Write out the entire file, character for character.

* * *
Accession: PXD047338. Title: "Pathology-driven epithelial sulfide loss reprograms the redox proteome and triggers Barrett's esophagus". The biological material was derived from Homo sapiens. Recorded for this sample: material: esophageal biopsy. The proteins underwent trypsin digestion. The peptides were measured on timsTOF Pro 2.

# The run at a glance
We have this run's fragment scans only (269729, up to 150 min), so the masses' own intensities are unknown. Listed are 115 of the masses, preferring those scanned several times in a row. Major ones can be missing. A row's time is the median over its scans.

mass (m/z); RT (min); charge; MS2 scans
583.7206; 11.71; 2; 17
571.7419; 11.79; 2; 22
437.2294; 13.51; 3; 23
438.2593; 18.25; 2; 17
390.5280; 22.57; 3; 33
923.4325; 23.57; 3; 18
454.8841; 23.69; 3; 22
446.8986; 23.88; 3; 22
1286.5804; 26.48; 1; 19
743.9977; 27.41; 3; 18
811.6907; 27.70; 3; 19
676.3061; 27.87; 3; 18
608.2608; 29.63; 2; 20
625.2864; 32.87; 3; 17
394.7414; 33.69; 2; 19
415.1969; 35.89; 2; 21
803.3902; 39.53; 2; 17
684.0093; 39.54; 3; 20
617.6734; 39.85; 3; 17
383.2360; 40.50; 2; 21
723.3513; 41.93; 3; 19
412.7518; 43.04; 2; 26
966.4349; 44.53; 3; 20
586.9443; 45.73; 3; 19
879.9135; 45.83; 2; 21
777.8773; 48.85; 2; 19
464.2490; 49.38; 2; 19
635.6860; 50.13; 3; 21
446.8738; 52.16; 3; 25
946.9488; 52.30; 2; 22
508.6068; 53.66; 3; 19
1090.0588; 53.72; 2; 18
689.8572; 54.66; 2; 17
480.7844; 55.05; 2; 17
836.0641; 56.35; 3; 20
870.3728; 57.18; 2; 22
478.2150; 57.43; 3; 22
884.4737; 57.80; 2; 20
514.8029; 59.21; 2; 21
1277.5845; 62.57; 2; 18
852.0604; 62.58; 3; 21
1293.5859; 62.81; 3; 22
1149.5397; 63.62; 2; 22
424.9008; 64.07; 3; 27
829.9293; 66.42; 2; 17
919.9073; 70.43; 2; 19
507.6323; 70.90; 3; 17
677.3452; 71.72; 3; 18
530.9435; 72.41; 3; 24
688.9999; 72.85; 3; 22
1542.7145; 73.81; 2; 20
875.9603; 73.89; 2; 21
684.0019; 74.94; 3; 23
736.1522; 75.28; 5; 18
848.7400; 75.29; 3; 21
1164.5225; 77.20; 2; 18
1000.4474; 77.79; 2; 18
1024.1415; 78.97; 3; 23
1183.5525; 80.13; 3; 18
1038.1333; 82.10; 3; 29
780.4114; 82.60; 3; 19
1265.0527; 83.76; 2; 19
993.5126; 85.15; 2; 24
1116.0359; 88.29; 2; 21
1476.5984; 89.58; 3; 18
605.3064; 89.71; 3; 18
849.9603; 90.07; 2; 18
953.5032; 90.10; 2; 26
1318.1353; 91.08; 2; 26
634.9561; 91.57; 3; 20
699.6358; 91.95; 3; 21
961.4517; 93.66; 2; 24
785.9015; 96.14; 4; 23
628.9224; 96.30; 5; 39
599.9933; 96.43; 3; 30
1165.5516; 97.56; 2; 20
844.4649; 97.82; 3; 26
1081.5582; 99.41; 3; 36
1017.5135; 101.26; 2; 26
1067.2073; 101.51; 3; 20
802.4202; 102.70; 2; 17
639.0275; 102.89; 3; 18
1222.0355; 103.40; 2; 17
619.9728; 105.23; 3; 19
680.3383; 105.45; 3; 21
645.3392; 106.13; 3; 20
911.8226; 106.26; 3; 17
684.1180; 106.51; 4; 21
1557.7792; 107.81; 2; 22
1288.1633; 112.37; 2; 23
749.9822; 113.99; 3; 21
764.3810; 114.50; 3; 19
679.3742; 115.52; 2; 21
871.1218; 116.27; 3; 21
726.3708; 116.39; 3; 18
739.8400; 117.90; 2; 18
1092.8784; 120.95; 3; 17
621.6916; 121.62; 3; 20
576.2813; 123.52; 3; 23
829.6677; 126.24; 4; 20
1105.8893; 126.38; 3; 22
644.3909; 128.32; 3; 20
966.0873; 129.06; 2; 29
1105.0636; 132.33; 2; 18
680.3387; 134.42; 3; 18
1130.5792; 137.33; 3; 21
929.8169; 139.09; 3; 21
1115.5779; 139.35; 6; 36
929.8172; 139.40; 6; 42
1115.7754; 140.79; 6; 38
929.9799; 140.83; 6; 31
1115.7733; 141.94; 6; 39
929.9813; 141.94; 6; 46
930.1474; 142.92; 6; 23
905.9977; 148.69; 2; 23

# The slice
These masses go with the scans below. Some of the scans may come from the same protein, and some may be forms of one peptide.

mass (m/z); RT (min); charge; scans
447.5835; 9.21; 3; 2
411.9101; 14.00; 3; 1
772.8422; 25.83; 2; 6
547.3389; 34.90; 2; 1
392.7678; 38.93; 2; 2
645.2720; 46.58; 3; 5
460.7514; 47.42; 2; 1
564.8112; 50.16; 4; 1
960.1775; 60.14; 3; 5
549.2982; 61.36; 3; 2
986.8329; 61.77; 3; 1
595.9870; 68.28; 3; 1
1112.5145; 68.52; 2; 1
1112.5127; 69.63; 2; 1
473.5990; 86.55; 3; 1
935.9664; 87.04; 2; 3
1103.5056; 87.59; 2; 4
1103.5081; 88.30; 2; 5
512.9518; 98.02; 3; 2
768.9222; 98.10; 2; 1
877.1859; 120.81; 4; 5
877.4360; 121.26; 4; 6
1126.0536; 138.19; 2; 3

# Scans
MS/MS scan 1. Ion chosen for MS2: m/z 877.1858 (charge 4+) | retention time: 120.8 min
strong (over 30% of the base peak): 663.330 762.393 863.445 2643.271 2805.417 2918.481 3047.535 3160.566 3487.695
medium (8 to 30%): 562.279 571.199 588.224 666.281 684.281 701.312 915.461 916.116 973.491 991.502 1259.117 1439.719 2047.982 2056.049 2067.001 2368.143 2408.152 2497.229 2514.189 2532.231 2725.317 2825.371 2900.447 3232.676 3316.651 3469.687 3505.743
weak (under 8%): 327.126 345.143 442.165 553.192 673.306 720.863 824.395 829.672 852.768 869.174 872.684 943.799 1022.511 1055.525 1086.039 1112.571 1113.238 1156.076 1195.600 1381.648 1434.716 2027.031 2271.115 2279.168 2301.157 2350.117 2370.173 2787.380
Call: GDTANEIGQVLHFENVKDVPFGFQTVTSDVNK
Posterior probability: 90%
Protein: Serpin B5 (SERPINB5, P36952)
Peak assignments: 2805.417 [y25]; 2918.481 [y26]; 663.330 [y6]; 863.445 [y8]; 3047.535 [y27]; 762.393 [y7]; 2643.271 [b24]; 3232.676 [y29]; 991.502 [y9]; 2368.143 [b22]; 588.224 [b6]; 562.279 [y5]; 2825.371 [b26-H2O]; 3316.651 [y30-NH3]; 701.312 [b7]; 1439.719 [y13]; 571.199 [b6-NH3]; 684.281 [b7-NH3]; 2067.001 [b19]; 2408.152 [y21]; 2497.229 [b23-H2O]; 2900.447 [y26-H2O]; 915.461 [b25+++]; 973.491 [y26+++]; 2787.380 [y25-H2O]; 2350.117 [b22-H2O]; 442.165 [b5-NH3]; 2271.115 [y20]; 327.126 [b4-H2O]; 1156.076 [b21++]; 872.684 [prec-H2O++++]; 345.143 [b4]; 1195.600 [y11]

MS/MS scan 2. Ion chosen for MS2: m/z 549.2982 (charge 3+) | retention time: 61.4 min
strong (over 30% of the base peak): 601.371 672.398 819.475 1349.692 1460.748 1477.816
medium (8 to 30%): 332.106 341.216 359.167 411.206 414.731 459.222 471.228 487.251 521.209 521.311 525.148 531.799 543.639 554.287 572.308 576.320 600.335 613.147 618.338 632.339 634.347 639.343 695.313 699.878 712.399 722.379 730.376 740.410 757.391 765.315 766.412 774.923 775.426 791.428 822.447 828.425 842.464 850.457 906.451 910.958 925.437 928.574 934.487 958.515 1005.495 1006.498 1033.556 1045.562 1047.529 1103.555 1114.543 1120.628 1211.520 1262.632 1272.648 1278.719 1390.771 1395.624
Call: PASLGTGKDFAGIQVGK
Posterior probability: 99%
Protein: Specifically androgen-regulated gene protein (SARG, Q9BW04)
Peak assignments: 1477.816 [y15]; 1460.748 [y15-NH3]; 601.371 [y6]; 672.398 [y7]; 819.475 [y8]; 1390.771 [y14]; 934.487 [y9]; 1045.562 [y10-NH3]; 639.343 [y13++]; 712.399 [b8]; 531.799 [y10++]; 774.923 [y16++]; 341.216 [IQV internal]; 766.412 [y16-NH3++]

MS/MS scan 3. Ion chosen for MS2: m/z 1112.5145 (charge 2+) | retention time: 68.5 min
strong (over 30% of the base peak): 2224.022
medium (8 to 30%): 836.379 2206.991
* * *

Accession: PXD047338. Title: "Pathology-driven epithelial sulfide loss reprograms the redox proteome and triggers Barrett's esophagus". The biological material was derived from Homo sapiens. Recorded for this sample: material: esophageal biopsy. The proteins underwent trypsin digestion. The peptides were measured on timsTOF Pro 2.

# The run at a glance
We have this run's fragment scans only (269729, up to 150 min), so the masses' own intensities are unknown. Listed are 115 of the masses, preferring those scanned several times in a row. Major ones can be missing. A row's time is the median over its scans.

mass (m/z); RT (min); charge; MS2 scans
583.7206; 11.71; 2; 17
571.7419; 11.79; 2; 22
437.2294; 13.51; 3; 23
438.2593; 18.25; 2; 17
390.5280; 22.57; 3; 33
923.4325; 23.57; 3; 18
454.8841; 23.69; 3; 22
446.8986; 23.88; 3; 22
1286.5804; 26.48; 1; 19
743.9977; 27.41; 3; 18
811.6907; 27.70; 3; 19
676.3061; 27.87; 3; 18
608.2608; 29.63; 2; 20
625.2864; 32.87; 3; 17
394.7414; 33.69; 2; 19
415.1969; 35.89; 2; 21
803.3902; 39.53; 2; 17
684.0093; 39.54; 3; 20
617.6734; 39.85; 3; 17
383.2360; 40.50; 2; 21
723.3513; 41.93; 3; 19
412.7518; 43.04; 2; 26
966.4349; 44.53; 3; 20
586.9443; 45.73; 3; 19
879.9135; 45.83; 2; 21
777.8773; 48.85; 2; 19
464.2490; 49.38; 2; 19
635.6860; 50.13; 3; 21
446.8738; 52.16; 3; 25
946.9488; 52.30; 2; 22
508.6068; 53.66; 3; 19
1090.0588; 53.72; 2; 18
689.8572; 54.66; 2; 17
480.7844; 55.05; 2; 17
836.0641; 56.35; 3; 20
870.3728; 57.18; 2; 22
478.2150; 57.43; 3; 22
884.4737; 57.80; 2; 20
514.8029; 59.21; 2; 21
1277.5845; 62.57; 2; 18
852.0604; 62.58; 3; 21
1293.5859; 62.81; 3; 22
1149.5397; 63.62; 2; 22
424.9008; 64.07; 3; 27
829.9293; 66.42; 2; 17
919.9073; 70.43; 2; 19
507.6323; 70.90; 3; 17
677.3452; 71.72; 3; 18
530.9435; 72.41; 3; 24
688.9999; 72.85; 3; 22
1542.7145; 73.81; 2; 20
875.9603; 73.89; 2; 21
684.0019; 74.94; 3; 23
736.1522; 75.28; 5; 18
848.7400; 75.29; 3; 21
1164.5225; 77.20; 2; 18
1000.4474; 77.79; 2; 18
1024.1415; 78.97; 3; 23
1183.5525; 80.13; 3; 18
1038.1333; 82.10; 3; 29
780.4114; 82.60; 3; 19
1265.0527; 83.76; 2; 19
993.5126; 85.15; 2; 24
1116.0359; 88.29; 2; 21
1476.5984; 89.58; 3; 18
605.3064; 89.71; 3; 18
849.9603; 90.07; 2; 18
953.5032; 90.10; 2; 26
1318.1353; 91.08; 2; 26
634.9561; 91.57; 3; 20
699.6358; 91.95; 3; 21
961.4517; 93.66; 2; 24
785.9015; 96.14; 4; 23
628.9224; 96.30; 5; 39
599.9933; 96.43; 3; 30
1165.5516; 97.56; 2; 20
844.4649; 97.82; 3; 26
1081.5582; 99.41; 3; 36
1017.5135; 101.26; 2; 26
1067.2073; 101.51; 3; 20
802.4202; 102.70; 2; 17
639.0275; 102.89; 3; 18
1222.0355; 103.40; 2; 17
619.9728; 105.23; 3; 19
680.3383; 105.45; 3; 21
645.3392; 106.13; 3; 20
911.8226; 106.26; 3; 17
684.1180; 106.51; 4; 21
1557.7792; 107.81; 2; 22
1288.1633; 112.37; 2; 23
749.9822; 113.99; 3; 21
764.3810; 114.50; 3; 19
679.3742; 115.52; 2; 21
871.1218; 116.27; 3; 21
726.3708; 116.39; 3; 18
739.8400; 117.90; 2; 18
1092.8784; 120.95; 3; 17
621.6916; 121.62; 3; 20
576.2813; 123.52; 3; 23
829.6677; 126.24; 4; 20
1105.8893; 126.38; 3; 22
644.3909; 128.32; 3; 20
966.0873; 129.06; 2; 29
1105.0636; 132.33; 2; 18
680.3387; 134.42; 3; 18
1130.5792; 137.33; 3; 21
929.8169; 139.09; 3; 21
1115.5779; 139.35; 6; 36
929.8172; 139.40; 6; 42
1115.7754; 140.79; 6; 38
929.9799; 140.83; 6; 31
1115.7733; 141.94; 6; 39
929.9813; 141.94; 6; 46
930.1474; 142.92; 6; 23
905.9977; 148.69; 2; 23

# The slice
These masses go with the scans below. Some of the scans may come from the same protein, and some may be forms of one peptide.

mass (m/z); RT (min); charge; scans
447.5835; 9.21; 3; 2
411.9101; 14.00; 3; 1
772.8422; 25.83; 2; 6
547.3389; 34.90; 2; 1
392.7678; 38.93; 2; 2
645.2720; 46.58; 3; 5
460.7514; 47.42; 2; 1
564.8112; 50.16; 4; 1
960.1775; 60.14; 3; 5
549.2982; 61.36; 3; 2
986.8329; 61.77; 3; 1
595.9870; 68.28; 3; 1
1112.5145; 68.52; 2; 1
1112.5127; 69.63; 2; 1
473.5990; 86.55; 3; 1
935.9664; 87.04; 2; 3
1103.5056; 87.59; 2; 4
1103.5081; 88.30; 2; 5
512.9518; 98.02; 3; 2
768.9222; 98.10; 2; 1
877.1859; 120.81; 4; 5
877.4360; 121.26; 4; 6
1126.0536; 138.19; 2; 3

# Scans
MS/MS scan 1. Ion chosen for MS2: m/z 877.1858 (charge 4+) | retention time: 120.8 min
strong (over 30% of the base peak): 663.330 762.393 863.445 2643.271 2805.417 2918.481 3047.535 3160.566 3487.695
medium (8 to 30%): 562.279 571.199 588.224 666.281 684.281 701.312 915.461 916.116 973.491 991.502 1259.117 1439.719 2047.982 2056.049 2067.001 2368.143 2408.152 2497.229 2514.189 2532.231 2725.317 2825.371 2900.447 3232.676 3316.651 3469.687 3505.743
weak (under 8%): 327.126 345.143 442.165 553.192 673.306 720.863 824.395 829.672 852.768 869.174 872.684 943.799 1022.511 1055.525 1086.039 1112.571 1113.238 1156.076 1195.600 1381.648 1434.716 2027.031 2271.115 2279.168 2301.157 2350.117 2370.173 2787.380
Call: GDTANEIGQVLHFENVKDVPFGFQTVTSDVNK
Posterior probability: 90%
Protein: Serpin B5 (SERPINB5, P36952)
Peak assignments: 2805.417 [y25]; 2918.481 [y26]; 663.330 [y6]; 863.445 [y8]; 3047.535 [y27]; 762.393 [y7]; 2643.271 [b24]; 3232.676 [y29]; 991.502 [y9]; 2368.143 [b22]; 588.224 [b6]; 562.279 [y5]; 2825.371 [b26-H2O]; 3316.651 [y30-NH3]; 701.312 [b7]; 1439.719 [y13]; 571.199 [b6-NH3]; 684.281 [b7-NH3]; 2067.001 [b19]; 2408.152 [y21]; 2497.229 [b23-H2O]; 2900.447 [y26-H2O]; 915.461 [b25+++]; 973.491 [y26+++]; 2787.380 [y25-H2O]; 2350.117 [b22-H2O]; 442.165 [b5-NH3]; 2271.115 [y20]; 327.126 [b4-H2O]; 1156.076 [b21++]; 872.684 [prec-H2O++++]; 345.143 [b4]; 1195.600 [y11]

MS/MS scan 2. Ion chosen for MS2: m/z 549.2982 (charge 3+) | retention time: 61.4 min
strong (over 30% of the base peak): 601.371 672.398 819.475 1349.692 1460.748 1477.816
medium (8 to 30%): 332.106 341.216 359.167 411.206 414.731 459.222 471.228 487.251 521.209 521.311 525.148 531.799 543.639 554.287 572.308 576.320 600.335 613.147 618.338 632.339 634.347 639.343 695.313 699.878 712.399 722.379 730.376 740.410 757.391 765.315 766.412 774.923 775.426 791.428 822.447 828.425 842.464 850.457 906.451 910.958 925.437 928.574 934.487 958.515 1005.495 1006.498 1033.556 1045.562 1047.529 1103.555 1114.543 1120.628 1211.520 1262.632 1272.648 1278.719 1390.771 1395.624
Call: PASLGTGKDFAGIQVGK
Posterior probability: 99%
Protein: Specifically androgen-regulated gene protein (SARG, Q9BW04)
Peak assignments: 1477.816 [y15]; 1460.748 [y15-NH3]; 601.371 [y6]; 672.398 [y7]; 819.475 [y8]; 1390.771 [y14]; 934.487 [y9]; 1045.562 [y10-NH3]; 639.343 [y13++]; 712.399 [b8]; 531.799 [y10++]; 774.923 [y16++]; 341.216 [IQV internal]; 766.412 [y16-NH3++]

MS/MS scan 3. Ion chosen for MS2: m/z 1112.5145 (charge 2+) | retention time: 68.5 min
strong (over 30% of the base peak): 2224.022
medium (8 to 30%): 836.379 2206.991